Here is where I'll be sharing some of my Tetris Hi-scores. Skill wise, I don't rank among the best players in the world, but I hope my scores are at least somewhat respectable. All scores are achieved using genuine hardware.
Once upon a time, I harboured dreams of going to Copenhagen to compete in the Classic Tetris European Championship. But nowadays I'd only be going to Copenhagen for a holiday! I'm simply not good enough to compete. A few years even earlier, I sent a videotape of my own world record attempt to Twin Galaxies (this was back when they only accepted videotapes). However, it was around the time TG referees started quitting the organisation and the company was in the process of changing hands, so it was never recorded. Or maybe it just got lost on the way to America. In any case, I could have been the official world record holder for a short time before competition really started to heat up. Ah well, never mind.
Anyway, I recently learned that there's now a Classic Tetris UK Championship and I feel motivated to compete again. I think I might have more than a cat in hell's chance of qualifying (provided not too many of the stronger Pal competitors decide to show up!).
The current record holder for this game is Joseph "jdMfX_" Saelee, who's also the current reigning Classic Tetris World Champion, a multiple world record holder and the best classic Tetris player in the world right now, with a score of 758,360.
For some reason, the original Game Boy Tetris doesn't get the same respect in competitive circles as the NES version, despite having an actual two player mode. I'm not sure why. It's certainly the version of Tetris people of my generation played the most. The world record for this game is held by Alex Holbrook with a maxed out score of 999,999.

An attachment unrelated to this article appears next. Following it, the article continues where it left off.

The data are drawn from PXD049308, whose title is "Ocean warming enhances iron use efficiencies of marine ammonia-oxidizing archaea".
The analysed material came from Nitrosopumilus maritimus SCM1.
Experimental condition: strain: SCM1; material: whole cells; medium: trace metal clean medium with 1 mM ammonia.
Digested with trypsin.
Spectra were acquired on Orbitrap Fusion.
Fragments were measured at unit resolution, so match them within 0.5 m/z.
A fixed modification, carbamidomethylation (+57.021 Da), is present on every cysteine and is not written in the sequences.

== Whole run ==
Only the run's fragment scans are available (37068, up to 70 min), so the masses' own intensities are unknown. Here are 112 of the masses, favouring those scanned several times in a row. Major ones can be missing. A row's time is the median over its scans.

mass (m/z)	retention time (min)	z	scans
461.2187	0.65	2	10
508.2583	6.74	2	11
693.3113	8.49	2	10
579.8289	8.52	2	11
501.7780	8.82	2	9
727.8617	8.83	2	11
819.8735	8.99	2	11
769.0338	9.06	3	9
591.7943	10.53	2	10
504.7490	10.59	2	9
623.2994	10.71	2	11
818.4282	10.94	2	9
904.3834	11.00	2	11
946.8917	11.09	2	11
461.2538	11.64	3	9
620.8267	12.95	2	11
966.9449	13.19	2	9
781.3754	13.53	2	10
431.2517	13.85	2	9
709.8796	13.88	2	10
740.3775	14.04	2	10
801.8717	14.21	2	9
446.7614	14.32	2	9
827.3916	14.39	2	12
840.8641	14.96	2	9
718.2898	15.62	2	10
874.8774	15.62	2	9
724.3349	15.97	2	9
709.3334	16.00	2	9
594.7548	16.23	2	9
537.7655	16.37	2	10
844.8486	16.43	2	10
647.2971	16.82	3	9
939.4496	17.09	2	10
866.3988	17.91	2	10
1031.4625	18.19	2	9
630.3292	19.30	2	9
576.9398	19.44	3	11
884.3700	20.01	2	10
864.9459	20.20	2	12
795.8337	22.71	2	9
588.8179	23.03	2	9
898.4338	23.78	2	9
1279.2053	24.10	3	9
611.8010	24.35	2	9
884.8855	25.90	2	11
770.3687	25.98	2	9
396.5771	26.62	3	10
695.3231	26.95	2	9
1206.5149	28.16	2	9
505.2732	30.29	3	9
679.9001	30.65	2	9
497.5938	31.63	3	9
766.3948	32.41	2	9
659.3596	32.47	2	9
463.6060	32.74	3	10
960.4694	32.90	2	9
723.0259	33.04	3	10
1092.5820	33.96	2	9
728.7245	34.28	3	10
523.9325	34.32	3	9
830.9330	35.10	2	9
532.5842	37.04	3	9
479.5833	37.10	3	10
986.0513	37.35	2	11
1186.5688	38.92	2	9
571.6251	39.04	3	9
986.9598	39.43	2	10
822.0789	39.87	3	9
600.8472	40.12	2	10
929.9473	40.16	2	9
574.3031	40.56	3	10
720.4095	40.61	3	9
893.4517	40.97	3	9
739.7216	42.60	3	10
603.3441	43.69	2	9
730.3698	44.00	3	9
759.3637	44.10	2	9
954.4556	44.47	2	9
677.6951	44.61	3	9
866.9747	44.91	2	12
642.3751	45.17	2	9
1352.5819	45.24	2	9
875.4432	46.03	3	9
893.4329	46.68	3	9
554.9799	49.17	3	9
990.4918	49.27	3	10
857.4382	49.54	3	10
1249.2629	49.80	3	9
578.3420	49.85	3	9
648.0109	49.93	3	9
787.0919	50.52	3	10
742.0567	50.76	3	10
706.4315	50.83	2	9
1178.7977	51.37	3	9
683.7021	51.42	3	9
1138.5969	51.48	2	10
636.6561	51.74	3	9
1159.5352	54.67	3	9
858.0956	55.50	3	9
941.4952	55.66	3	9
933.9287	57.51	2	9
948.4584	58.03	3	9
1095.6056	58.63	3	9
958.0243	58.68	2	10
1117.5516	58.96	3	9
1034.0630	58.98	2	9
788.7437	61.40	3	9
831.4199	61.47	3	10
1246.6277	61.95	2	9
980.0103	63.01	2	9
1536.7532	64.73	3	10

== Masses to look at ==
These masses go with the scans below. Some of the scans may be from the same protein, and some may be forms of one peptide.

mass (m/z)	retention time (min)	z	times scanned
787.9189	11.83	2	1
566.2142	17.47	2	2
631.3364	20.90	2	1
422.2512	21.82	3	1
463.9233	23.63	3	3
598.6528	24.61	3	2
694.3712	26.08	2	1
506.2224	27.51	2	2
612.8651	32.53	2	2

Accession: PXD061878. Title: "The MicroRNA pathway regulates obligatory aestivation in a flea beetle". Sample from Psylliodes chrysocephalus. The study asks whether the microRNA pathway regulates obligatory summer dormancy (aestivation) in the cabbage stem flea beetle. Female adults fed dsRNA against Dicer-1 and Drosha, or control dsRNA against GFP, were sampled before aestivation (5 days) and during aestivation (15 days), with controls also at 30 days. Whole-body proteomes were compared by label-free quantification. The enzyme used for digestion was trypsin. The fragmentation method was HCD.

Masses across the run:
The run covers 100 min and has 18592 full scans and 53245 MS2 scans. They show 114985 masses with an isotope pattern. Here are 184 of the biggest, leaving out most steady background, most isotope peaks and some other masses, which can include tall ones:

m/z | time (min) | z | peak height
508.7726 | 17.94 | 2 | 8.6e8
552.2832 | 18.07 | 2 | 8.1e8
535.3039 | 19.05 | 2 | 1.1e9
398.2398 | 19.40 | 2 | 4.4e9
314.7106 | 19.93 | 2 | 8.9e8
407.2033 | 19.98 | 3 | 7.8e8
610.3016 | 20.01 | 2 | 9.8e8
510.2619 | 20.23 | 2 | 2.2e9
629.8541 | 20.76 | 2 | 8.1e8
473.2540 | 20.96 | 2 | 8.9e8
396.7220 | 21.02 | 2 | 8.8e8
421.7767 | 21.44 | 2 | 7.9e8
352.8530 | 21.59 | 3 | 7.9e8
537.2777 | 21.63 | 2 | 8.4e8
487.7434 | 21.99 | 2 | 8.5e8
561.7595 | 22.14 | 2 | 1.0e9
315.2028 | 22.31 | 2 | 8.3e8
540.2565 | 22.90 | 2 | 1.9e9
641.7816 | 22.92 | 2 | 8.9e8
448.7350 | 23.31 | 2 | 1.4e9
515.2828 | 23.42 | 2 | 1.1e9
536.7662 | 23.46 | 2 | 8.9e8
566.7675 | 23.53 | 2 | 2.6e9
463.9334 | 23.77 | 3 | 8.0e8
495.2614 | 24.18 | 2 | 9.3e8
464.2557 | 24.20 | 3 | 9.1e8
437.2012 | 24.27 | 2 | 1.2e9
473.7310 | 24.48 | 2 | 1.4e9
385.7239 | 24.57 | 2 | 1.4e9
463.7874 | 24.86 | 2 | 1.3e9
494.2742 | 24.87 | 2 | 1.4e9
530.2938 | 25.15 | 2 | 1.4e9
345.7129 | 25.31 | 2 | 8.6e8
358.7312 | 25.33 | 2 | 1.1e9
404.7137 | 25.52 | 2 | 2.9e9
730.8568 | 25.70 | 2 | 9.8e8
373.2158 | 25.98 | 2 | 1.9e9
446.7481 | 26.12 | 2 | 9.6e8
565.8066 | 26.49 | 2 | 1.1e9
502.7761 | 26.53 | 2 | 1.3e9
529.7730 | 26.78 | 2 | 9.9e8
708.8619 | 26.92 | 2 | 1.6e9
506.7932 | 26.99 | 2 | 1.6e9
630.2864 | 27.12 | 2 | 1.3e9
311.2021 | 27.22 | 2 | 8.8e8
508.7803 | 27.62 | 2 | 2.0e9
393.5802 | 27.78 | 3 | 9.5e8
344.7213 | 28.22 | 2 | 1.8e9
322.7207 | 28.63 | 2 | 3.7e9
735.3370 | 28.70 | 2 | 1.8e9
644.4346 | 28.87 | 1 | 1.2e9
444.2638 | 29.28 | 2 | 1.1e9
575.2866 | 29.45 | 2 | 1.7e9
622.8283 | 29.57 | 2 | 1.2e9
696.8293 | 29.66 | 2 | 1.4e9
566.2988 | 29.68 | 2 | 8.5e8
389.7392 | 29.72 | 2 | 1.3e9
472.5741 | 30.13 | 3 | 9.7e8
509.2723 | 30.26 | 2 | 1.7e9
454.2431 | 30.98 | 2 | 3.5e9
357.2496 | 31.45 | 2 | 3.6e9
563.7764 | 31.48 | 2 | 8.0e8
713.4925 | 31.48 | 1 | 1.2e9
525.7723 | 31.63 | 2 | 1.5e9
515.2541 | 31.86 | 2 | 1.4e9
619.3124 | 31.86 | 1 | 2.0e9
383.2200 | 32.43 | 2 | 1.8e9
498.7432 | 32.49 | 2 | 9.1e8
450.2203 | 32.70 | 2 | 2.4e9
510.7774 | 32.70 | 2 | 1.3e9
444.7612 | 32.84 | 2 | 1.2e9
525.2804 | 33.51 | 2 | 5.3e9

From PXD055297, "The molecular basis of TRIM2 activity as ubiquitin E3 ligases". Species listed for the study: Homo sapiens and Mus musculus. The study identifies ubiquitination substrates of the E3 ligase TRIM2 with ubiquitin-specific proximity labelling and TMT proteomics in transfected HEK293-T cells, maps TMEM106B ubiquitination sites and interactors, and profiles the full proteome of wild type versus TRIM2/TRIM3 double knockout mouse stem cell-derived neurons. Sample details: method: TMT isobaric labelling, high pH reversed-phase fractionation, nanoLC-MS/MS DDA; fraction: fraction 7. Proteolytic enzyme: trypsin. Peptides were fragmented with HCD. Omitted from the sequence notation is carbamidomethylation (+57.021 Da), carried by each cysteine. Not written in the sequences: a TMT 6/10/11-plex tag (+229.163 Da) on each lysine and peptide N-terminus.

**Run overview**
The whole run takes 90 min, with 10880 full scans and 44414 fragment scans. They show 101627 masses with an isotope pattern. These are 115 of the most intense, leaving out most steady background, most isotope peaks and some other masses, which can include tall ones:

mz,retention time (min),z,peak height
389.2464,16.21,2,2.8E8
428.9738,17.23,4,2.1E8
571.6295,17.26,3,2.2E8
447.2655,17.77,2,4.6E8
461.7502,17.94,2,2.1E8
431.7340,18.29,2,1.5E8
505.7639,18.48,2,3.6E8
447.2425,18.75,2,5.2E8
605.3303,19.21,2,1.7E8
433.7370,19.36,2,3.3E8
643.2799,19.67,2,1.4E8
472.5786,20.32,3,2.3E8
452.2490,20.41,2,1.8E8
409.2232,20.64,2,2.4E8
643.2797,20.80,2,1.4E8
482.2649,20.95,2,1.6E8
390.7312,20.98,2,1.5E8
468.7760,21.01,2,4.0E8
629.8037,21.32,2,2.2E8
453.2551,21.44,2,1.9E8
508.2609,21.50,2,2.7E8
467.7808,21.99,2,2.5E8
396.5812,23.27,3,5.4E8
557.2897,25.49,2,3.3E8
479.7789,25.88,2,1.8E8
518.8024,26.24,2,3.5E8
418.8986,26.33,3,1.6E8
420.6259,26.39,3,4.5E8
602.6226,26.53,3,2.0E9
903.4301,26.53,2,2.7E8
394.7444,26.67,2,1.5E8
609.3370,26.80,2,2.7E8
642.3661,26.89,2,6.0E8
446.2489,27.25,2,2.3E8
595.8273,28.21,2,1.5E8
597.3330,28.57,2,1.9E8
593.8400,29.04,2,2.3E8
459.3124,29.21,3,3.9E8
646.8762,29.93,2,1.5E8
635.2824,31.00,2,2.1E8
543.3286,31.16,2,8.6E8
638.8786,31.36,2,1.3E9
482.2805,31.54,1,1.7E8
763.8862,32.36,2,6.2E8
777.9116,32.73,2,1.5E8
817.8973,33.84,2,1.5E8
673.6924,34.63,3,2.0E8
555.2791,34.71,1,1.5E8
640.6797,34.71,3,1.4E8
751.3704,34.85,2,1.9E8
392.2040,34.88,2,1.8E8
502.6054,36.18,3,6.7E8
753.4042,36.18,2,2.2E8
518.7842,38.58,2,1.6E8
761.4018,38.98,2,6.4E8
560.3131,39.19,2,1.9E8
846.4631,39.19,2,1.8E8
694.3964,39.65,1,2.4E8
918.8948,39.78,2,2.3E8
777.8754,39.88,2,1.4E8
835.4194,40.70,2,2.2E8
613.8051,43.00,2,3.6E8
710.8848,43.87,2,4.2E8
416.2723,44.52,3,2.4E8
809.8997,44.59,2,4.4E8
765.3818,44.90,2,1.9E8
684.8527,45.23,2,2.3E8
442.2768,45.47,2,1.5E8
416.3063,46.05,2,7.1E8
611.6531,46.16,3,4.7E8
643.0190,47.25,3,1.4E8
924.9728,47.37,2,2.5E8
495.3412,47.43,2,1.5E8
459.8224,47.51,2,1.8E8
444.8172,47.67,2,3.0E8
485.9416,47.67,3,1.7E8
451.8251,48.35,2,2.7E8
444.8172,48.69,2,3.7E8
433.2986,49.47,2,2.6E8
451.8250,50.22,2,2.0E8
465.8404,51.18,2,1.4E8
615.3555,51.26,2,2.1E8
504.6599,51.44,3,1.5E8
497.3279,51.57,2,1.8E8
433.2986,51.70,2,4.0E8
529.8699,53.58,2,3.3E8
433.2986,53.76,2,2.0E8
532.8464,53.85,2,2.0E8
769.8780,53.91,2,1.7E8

Fun fact: Steve Wozniac (co-founder of Apple Computers) is a huge Tetris fan. His score of 507,110 for the Game Boy version of Tetris currently ranks (officially) as the 9th highest score in the world.
I love Wonderswan Tetris. Outside of the Game Boy and NES versions, it's my favourite version of the game. It's kind of a transitional game in the sense that it contains elements of both classic and modern Tetris. It's classic because it doesn't reward T-spins* but modern because it implements most known rules of the official Tetris Company guideline. It's the best of both worlds.
You get 1000000 points for a perfect clear, which is what happened here.
40 line mode in this game isn't really 40 line mode. As the game awards the player lines (for example, you get 12 lines for a back-to-back Tetris) it's possible to complete this mode with just 4 back-to-back Tetrises.
I can't find a hi-score database for this game anywhere online, so I don't know how my scores compare with others.
*I honestly can't get my head around T-spins. I feel like I'd need to unlearn everything I know about Tetris in order to master them, so I tend to prefer classic variants of the game as a result.
--> Always leave a space for the square piece